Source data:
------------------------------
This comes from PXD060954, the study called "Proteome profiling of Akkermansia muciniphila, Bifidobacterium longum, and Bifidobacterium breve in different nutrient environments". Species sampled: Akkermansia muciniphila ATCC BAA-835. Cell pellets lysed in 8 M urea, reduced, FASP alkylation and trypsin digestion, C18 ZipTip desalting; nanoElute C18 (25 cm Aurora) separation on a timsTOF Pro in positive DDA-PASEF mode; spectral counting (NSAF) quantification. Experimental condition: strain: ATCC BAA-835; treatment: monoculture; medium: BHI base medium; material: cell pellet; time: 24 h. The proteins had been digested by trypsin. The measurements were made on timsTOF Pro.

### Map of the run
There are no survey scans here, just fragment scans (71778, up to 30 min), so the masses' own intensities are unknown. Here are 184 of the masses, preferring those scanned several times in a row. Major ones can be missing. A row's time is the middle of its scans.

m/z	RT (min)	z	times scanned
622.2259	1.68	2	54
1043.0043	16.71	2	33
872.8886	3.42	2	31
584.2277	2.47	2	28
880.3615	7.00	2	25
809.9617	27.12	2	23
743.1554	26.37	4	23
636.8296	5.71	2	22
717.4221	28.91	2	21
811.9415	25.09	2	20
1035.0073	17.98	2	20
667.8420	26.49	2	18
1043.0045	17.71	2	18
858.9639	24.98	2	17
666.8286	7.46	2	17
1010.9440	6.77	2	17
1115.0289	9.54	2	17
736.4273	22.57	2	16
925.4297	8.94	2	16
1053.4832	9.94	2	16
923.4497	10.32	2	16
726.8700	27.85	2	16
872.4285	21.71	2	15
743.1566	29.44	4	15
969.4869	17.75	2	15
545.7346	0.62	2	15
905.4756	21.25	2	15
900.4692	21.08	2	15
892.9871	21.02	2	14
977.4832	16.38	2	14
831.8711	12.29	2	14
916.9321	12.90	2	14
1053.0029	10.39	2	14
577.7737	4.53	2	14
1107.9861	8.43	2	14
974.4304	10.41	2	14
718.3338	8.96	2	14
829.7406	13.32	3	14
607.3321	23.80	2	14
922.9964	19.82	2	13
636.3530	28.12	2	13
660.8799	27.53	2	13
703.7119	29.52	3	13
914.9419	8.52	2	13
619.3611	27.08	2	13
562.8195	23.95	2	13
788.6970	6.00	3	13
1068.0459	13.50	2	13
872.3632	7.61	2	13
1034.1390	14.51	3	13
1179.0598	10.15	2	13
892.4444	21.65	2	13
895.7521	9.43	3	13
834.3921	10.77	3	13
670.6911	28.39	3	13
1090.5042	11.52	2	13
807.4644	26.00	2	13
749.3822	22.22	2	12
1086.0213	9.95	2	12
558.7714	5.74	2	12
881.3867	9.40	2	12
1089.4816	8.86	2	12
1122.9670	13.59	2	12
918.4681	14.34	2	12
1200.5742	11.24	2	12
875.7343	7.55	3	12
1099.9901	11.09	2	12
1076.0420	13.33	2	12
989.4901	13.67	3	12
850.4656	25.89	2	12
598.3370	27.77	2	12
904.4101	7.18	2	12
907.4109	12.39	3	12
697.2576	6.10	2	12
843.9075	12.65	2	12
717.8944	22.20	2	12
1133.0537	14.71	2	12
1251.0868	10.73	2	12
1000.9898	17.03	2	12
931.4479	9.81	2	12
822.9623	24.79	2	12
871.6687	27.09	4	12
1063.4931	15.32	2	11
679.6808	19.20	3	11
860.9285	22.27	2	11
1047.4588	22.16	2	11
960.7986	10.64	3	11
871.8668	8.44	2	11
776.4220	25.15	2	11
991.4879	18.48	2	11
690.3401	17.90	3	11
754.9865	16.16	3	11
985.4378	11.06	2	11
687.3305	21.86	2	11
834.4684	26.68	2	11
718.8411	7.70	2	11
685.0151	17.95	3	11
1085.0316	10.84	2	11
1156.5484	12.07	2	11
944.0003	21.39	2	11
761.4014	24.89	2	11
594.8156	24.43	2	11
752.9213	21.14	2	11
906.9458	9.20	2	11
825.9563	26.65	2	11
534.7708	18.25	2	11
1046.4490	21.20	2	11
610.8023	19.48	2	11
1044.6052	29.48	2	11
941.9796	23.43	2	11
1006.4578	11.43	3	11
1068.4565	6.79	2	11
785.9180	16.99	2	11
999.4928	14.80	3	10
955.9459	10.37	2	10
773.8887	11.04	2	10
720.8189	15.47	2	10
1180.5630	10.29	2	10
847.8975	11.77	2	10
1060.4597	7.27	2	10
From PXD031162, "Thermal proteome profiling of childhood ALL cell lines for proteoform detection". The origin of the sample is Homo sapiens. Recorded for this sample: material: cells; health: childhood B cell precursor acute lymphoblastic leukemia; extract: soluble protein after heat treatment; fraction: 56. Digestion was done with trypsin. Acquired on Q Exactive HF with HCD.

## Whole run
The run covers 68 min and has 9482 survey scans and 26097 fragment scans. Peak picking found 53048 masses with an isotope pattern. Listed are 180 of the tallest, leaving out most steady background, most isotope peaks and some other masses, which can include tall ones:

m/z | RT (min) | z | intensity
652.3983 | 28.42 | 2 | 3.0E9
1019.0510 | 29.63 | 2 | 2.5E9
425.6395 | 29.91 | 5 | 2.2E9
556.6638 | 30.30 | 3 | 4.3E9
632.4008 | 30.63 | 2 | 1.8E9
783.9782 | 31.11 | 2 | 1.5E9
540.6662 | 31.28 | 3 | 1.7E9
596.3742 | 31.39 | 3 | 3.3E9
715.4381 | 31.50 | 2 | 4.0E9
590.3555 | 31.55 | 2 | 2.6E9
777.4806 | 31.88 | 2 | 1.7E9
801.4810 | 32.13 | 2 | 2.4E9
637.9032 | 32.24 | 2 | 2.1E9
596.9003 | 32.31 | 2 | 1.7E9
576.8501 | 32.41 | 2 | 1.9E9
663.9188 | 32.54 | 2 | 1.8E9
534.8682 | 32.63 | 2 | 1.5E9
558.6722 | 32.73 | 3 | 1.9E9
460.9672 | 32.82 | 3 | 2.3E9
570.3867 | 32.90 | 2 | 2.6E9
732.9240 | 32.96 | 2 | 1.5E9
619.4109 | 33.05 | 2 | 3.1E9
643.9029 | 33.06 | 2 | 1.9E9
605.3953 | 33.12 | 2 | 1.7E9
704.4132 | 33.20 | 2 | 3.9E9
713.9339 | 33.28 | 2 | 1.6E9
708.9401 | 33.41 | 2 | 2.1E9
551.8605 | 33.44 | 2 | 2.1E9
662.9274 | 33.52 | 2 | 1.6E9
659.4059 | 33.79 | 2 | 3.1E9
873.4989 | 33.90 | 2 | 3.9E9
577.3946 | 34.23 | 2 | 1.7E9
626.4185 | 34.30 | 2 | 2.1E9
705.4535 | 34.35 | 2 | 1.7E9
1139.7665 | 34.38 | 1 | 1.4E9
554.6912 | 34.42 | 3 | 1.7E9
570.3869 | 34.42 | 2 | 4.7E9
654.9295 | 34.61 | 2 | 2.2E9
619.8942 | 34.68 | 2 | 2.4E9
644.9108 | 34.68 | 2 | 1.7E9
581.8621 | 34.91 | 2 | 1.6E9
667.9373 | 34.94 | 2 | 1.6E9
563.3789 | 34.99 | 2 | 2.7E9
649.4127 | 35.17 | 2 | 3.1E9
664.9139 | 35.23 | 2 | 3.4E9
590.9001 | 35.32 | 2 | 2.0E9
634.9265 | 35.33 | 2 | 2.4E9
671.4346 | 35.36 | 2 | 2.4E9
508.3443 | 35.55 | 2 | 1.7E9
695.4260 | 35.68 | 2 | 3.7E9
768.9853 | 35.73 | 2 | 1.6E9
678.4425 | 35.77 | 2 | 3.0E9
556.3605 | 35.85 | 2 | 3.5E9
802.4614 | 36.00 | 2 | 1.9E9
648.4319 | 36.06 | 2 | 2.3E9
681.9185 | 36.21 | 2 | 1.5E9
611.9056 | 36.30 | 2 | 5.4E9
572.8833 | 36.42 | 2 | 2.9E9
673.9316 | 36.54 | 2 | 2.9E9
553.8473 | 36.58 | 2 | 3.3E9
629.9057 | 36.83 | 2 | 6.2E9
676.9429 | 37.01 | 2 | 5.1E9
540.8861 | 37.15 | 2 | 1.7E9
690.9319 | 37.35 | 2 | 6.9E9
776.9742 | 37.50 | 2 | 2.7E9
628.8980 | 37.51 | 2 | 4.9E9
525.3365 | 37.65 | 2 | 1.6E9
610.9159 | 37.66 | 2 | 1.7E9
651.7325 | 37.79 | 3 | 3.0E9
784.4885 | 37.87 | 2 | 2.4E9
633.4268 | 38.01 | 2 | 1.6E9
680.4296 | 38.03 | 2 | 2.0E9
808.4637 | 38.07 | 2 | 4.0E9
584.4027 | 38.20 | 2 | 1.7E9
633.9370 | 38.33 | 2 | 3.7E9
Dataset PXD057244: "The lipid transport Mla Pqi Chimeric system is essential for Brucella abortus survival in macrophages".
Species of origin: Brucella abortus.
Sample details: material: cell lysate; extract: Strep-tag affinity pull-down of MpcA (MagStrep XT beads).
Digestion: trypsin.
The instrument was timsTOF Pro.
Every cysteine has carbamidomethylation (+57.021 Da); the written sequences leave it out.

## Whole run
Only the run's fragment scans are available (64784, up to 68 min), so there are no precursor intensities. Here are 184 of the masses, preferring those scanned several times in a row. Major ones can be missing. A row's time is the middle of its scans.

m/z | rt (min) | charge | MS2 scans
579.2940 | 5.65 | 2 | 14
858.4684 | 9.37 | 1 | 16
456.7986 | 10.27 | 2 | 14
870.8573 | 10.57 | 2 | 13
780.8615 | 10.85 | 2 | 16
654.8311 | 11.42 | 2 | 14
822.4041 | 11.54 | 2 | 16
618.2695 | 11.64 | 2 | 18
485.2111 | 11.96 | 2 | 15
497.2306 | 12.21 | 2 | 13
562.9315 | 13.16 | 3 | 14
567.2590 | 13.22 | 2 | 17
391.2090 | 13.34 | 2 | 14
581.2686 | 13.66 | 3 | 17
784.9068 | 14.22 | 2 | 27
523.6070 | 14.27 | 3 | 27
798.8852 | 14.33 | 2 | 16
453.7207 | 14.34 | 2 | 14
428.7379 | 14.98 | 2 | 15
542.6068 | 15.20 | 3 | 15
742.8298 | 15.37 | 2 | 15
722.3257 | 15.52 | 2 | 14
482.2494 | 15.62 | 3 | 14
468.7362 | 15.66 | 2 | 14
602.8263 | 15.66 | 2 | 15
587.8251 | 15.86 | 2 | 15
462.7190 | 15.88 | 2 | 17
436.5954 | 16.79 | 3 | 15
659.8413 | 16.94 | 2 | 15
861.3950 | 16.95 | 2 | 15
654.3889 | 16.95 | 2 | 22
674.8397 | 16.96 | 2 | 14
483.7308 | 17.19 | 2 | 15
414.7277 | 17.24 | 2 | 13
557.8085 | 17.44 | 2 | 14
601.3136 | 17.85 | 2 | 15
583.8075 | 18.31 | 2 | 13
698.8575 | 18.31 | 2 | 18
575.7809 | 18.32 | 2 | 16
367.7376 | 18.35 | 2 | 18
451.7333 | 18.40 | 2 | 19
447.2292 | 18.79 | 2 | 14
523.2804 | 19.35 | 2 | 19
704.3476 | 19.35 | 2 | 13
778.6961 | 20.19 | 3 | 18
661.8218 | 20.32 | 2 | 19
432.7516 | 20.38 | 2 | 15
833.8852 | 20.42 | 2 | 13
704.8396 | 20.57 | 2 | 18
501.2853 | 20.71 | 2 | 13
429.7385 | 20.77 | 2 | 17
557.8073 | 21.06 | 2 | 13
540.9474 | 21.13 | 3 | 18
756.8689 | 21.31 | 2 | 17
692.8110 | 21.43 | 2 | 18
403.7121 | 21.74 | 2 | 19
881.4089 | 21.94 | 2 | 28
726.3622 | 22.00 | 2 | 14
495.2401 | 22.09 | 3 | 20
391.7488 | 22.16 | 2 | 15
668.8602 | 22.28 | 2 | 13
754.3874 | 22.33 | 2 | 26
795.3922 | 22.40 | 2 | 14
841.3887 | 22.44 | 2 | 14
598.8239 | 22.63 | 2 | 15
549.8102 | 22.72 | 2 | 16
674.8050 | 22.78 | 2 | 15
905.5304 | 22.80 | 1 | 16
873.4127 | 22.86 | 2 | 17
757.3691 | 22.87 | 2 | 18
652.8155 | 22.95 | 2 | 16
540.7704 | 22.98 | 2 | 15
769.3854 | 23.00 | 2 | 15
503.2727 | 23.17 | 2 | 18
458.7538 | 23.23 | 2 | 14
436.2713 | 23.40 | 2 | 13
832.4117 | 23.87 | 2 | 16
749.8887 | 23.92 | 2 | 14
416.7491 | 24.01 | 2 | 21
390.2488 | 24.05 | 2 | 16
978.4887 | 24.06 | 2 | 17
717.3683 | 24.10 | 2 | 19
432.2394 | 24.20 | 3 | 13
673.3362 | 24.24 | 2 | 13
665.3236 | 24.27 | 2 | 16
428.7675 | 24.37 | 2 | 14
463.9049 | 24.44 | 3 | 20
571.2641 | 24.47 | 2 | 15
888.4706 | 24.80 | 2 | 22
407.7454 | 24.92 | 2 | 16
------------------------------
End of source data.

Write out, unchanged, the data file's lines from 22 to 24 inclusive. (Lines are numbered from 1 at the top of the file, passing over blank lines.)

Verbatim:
736.4273	22.57	2	16
925.4297	8.94	2	16
1053.4832	9.94	2	16